2. One of the bedrock principals of our system is that even the government must obey the law.

  • Julie Hagan Bloch

    In the United States, civil law takes precedence over religious law. There are many religions in this country, and among them are mutually contradictory rules. So you are allowed to follow whatever religious rules you like, as long as it does not conflict with civil law.

  • Chris Brune

    Dear Friends:

    Vanessa is right and those who disagree with her are flat-out wrong.

    The First Amendment says “Congress shall make no law respecting an establishment of religion, or prohibiting the free exercise thereof;”

    What is at stake here is the “free exercise thereof.” In essence, the government is telling Catholics that it is OK to believe whatever you want, but you better not act on it. Requiring the Church to foot the bill for services they regard as immoral tramples on the Church’s First Amendment rights. (Yep, even we Catholics have rights.)

    What is more, the “contraceptive” lingo is a smoke screen. In fact, under this regulation, the Catholic Church, one of the staunchest and most vigorous Pro-Life organizations in the world, could end up shelling out for abortions. People can quibble over birth control, but on abortion the evidence is clear: in every abortion, a human being is killed.

    When there was a draft, Amish and Quaker youth were accommodated due to religious objection. Under the precedent set by this rule, that would not be allowed. “Sorry kid, here’s your M-16, there’s the enemy. Get to work.”

    Everyone who cares about the Constitution and the legitimate rights of Americans should be protesting this rule.

    I urge the Bishops, if we are not accommodated, refuse to offer the insurance. If we are fined, refuse to pay the fines. Remember the example of St. Thomas More and the other great saints who paid the ultimate price for resisting evil even when sponsored by governmental power.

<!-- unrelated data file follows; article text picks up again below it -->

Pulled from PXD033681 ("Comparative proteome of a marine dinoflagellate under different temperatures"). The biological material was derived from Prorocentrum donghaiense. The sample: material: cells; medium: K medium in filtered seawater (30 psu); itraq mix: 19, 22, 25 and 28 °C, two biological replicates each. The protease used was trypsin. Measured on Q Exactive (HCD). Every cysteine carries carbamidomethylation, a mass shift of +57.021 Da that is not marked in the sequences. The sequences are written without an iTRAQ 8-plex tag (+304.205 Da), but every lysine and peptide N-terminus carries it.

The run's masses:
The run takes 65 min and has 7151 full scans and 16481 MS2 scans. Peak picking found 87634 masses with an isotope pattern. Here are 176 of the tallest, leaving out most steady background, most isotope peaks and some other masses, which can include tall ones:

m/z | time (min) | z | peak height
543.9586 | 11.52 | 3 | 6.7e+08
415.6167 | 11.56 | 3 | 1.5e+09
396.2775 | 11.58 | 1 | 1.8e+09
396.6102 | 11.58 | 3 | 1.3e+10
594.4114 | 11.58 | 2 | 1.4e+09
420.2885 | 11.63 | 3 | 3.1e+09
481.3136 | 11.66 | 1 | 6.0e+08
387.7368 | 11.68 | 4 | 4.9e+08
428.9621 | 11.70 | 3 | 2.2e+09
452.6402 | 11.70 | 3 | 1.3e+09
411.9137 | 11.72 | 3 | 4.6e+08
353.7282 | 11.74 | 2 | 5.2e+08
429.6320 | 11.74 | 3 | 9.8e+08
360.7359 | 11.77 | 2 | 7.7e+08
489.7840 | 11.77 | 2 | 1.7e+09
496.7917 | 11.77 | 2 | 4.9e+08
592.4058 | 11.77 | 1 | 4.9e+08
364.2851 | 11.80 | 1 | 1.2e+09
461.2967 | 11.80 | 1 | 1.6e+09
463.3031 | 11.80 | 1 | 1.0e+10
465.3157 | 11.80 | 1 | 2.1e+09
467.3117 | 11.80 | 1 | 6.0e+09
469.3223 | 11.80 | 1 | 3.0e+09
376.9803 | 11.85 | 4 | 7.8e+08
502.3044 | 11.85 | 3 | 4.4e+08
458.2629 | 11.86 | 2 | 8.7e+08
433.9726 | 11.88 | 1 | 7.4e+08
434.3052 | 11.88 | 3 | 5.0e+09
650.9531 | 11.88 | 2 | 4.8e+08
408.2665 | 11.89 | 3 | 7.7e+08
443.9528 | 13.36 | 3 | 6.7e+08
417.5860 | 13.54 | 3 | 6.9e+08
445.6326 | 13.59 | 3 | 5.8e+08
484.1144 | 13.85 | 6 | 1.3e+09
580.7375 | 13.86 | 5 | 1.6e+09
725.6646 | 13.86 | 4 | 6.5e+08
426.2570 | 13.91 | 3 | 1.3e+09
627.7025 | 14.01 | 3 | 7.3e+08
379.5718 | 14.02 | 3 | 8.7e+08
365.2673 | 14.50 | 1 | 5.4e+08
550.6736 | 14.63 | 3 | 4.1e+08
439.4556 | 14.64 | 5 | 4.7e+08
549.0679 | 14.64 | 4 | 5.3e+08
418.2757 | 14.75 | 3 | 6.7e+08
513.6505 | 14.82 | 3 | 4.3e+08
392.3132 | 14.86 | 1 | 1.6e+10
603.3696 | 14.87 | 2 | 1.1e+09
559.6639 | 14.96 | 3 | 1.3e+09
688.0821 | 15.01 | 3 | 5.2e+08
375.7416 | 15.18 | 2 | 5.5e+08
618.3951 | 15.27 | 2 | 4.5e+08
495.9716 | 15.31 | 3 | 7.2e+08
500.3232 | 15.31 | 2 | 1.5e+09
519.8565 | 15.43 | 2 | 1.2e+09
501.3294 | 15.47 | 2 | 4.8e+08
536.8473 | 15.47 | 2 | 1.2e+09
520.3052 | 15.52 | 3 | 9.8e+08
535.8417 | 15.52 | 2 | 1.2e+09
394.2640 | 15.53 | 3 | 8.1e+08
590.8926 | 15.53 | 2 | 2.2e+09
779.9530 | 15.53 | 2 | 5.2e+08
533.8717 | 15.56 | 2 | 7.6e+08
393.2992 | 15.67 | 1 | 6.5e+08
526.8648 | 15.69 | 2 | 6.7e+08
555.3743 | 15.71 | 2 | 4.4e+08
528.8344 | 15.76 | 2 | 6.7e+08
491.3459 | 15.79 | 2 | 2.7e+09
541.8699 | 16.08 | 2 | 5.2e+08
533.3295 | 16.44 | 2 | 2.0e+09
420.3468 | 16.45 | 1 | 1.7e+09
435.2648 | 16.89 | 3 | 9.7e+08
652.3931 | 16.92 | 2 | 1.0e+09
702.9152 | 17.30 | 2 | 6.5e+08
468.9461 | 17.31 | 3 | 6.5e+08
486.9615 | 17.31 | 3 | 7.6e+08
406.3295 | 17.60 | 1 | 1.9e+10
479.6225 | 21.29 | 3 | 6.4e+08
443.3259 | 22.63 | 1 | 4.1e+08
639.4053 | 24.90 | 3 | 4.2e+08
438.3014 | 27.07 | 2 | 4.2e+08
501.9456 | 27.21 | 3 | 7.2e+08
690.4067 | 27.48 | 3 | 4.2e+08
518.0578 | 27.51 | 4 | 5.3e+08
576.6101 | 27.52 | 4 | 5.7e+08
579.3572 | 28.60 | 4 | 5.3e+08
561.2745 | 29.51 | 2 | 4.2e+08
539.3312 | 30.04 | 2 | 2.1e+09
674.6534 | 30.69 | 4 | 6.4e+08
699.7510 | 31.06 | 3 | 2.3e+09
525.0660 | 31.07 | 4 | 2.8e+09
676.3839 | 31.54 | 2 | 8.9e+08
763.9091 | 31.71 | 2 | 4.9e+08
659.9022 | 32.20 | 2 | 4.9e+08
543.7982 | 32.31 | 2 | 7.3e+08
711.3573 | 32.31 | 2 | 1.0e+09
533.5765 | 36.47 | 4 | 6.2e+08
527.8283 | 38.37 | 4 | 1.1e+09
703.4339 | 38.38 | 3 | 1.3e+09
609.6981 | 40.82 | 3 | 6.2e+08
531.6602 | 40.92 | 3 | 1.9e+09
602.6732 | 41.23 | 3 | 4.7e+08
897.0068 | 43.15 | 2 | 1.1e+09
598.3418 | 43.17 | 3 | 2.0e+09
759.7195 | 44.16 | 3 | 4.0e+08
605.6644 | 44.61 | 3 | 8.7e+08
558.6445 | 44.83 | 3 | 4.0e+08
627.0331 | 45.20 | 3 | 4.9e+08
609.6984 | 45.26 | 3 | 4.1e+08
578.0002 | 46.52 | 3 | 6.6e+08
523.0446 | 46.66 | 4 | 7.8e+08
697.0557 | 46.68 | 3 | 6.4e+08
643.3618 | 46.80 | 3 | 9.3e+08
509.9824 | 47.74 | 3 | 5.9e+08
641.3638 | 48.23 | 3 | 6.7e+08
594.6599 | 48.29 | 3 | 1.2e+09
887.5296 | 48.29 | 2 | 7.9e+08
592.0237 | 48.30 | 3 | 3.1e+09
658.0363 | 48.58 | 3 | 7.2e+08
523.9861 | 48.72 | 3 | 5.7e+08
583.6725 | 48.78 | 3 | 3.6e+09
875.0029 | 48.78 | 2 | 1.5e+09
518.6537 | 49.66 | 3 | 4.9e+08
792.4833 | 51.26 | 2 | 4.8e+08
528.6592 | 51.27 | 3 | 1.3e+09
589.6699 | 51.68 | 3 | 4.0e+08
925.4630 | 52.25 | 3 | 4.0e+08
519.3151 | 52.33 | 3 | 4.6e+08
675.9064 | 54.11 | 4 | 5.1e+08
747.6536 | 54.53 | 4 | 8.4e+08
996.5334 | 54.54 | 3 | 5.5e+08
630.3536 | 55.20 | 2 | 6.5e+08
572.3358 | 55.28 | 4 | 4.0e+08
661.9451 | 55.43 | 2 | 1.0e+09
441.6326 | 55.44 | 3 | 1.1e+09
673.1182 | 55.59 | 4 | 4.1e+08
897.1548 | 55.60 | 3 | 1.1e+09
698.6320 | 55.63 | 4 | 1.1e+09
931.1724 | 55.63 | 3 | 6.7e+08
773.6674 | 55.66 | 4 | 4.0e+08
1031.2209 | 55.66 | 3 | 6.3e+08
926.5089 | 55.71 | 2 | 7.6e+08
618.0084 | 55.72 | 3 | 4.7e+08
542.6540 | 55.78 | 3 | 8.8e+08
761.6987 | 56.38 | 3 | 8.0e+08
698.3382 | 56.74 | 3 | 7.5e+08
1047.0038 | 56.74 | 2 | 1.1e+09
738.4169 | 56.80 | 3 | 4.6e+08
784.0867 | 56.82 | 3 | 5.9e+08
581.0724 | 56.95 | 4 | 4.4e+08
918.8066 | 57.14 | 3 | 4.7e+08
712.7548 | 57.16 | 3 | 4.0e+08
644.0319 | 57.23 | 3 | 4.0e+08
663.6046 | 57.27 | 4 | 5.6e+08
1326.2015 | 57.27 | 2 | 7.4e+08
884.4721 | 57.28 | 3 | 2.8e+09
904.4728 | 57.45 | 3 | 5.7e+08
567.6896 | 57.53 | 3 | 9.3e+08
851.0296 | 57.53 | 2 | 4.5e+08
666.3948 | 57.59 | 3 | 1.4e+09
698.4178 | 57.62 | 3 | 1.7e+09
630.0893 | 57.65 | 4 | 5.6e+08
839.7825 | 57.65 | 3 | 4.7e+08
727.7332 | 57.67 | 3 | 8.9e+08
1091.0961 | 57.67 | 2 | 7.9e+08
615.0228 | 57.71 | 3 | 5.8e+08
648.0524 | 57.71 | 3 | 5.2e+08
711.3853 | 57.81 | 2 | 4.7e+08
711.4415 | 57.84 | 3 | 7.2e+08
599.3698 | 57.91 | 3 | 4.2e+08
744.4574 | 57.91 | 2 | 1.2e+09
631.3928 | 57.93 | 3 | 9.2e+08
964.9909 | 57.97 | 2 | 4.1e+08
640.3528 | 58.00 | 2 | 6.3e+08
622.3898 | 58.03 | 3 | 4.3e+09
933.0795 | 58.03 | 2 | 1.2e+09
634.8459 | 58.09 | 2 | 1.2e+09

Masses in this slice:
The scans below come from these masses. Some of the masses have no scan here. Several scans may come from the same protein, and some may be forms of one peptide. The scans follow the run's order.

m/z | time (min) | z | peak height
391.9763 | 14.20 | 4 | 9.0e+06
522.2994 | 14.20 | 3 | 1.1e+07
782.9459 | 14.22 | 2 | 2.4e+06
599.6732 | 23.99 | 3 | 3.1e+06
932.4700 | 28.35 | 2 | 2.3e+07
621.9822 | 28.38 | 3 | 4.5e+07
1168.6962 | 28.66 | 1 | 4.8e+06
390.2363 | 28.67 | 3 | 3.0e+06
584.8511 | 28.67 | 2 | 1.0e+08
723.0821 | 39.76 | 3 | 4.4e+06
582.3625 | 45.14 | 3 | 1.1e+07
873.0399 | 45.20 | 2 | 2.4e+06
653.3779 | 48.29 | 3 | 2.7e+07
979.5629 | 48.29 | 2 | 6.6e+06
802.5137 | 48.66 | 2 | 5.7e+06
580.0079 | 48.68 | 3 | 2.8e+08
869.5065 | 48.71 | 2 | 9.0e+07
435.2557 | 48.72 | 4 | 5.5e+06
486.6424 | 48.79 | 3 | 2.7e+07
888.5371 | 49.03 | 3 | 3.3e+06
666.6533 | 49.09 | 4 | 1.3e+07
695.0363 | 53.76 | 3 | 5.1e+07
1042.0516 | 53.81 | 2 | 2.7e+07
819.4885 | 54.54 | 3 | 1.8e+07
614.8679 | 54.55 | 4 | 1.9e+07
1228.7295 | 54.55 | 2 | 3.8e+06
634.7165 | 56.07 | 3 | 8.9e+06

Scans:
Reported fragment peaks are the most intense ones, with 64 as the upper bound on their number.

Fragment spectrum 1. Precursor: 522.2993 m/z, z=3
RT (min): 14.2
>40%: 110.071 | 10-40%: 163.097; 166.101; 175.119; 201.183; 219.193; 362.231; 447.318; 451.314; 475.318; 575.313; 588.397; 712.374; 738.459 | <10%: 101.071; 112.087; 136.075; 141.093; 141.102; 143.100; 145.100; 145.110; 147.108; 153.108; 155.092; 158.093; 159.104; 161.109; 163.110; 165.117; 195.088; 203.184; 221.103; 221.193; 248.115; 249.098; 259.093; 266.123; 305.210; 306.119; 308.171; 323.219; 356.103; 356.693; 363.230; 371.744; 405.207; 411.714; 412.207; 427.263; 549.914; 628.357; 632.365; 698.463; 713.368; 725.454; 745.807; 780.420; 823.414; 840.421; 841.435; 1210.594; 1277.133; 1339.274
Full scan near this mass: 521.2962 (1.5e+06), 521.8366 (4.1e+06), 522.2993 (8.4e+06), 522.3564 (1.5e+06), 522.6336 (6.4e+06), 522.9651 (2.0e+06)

Chris

  • Julie Hagan Bloch

    Mark, I’m sure you are doing the best you know how to do, but please try very hard to stick to the issues. If you have a logical argument, by all means, state it. Otherwise, let it go. It does nobody any good to add patronizing comments.

  • jim

    Just as a point of fact-both parties are pro-choice on abortion. The Democrats are more open and straightforward about it. Press a Republican-like John McCain, Herm cain, et al., and they will say something like it’s ultimately up to the woman and her family and conscience.

  • jim

    Hey Vanessa-
    Take a deep breath. You are adding to the division between Republicans who happen to be catholics, and catholics who happen to be Democrats. The Republicans are praising your post, the catholics are raising issues with it.
    Take time to load your brain before you shoot your mouth off-the reputation you save could be your own.

  • Jan Driscoll

    Way to go, Vanessa! Well written and an important thought for those who voted for Obama. Remember, this requires the church to pay the copays for birth control, that is provide it free to those who want to use birth control. This is unlike almost all prescriptions for noncontroversial medicines which actually promote health and healing, such as an antibiotic which almost everyone pays at least a copay for.

  • Elizabeth Frederick

    As an EMPLOYER, the Church must abide to the law governing ALL employers, period, such as OSHA and workmen’s comp. And this is a matter that has been law for 12 YEARS! And interestingly, in December 2000, the Equal Employment Opportunity Commission ruled that companies that provided prescription drugs to their employees but didn’t provide birth control were in violation of Title VII of the 1964 Civil Rights Act, which prevents discrimination on the basis of sex.”

    That opinion, which the George W. Bush administration did nothing to alter or withdraw when it took office the following month, is still IN EFFECT TODAY.

  • Rev. Dr. David Moffett-Moore

    Where was their outrage with the pedophilia by their priests? Do the bishops require that all employees of their secular institutions practice Catholicism (i.e., Jews must be baptized)? The law only applies to secular, church related institutions, not congregations. Must all employees of Catholic-related colleges be bound by church doctrine, even if they are not Catholic?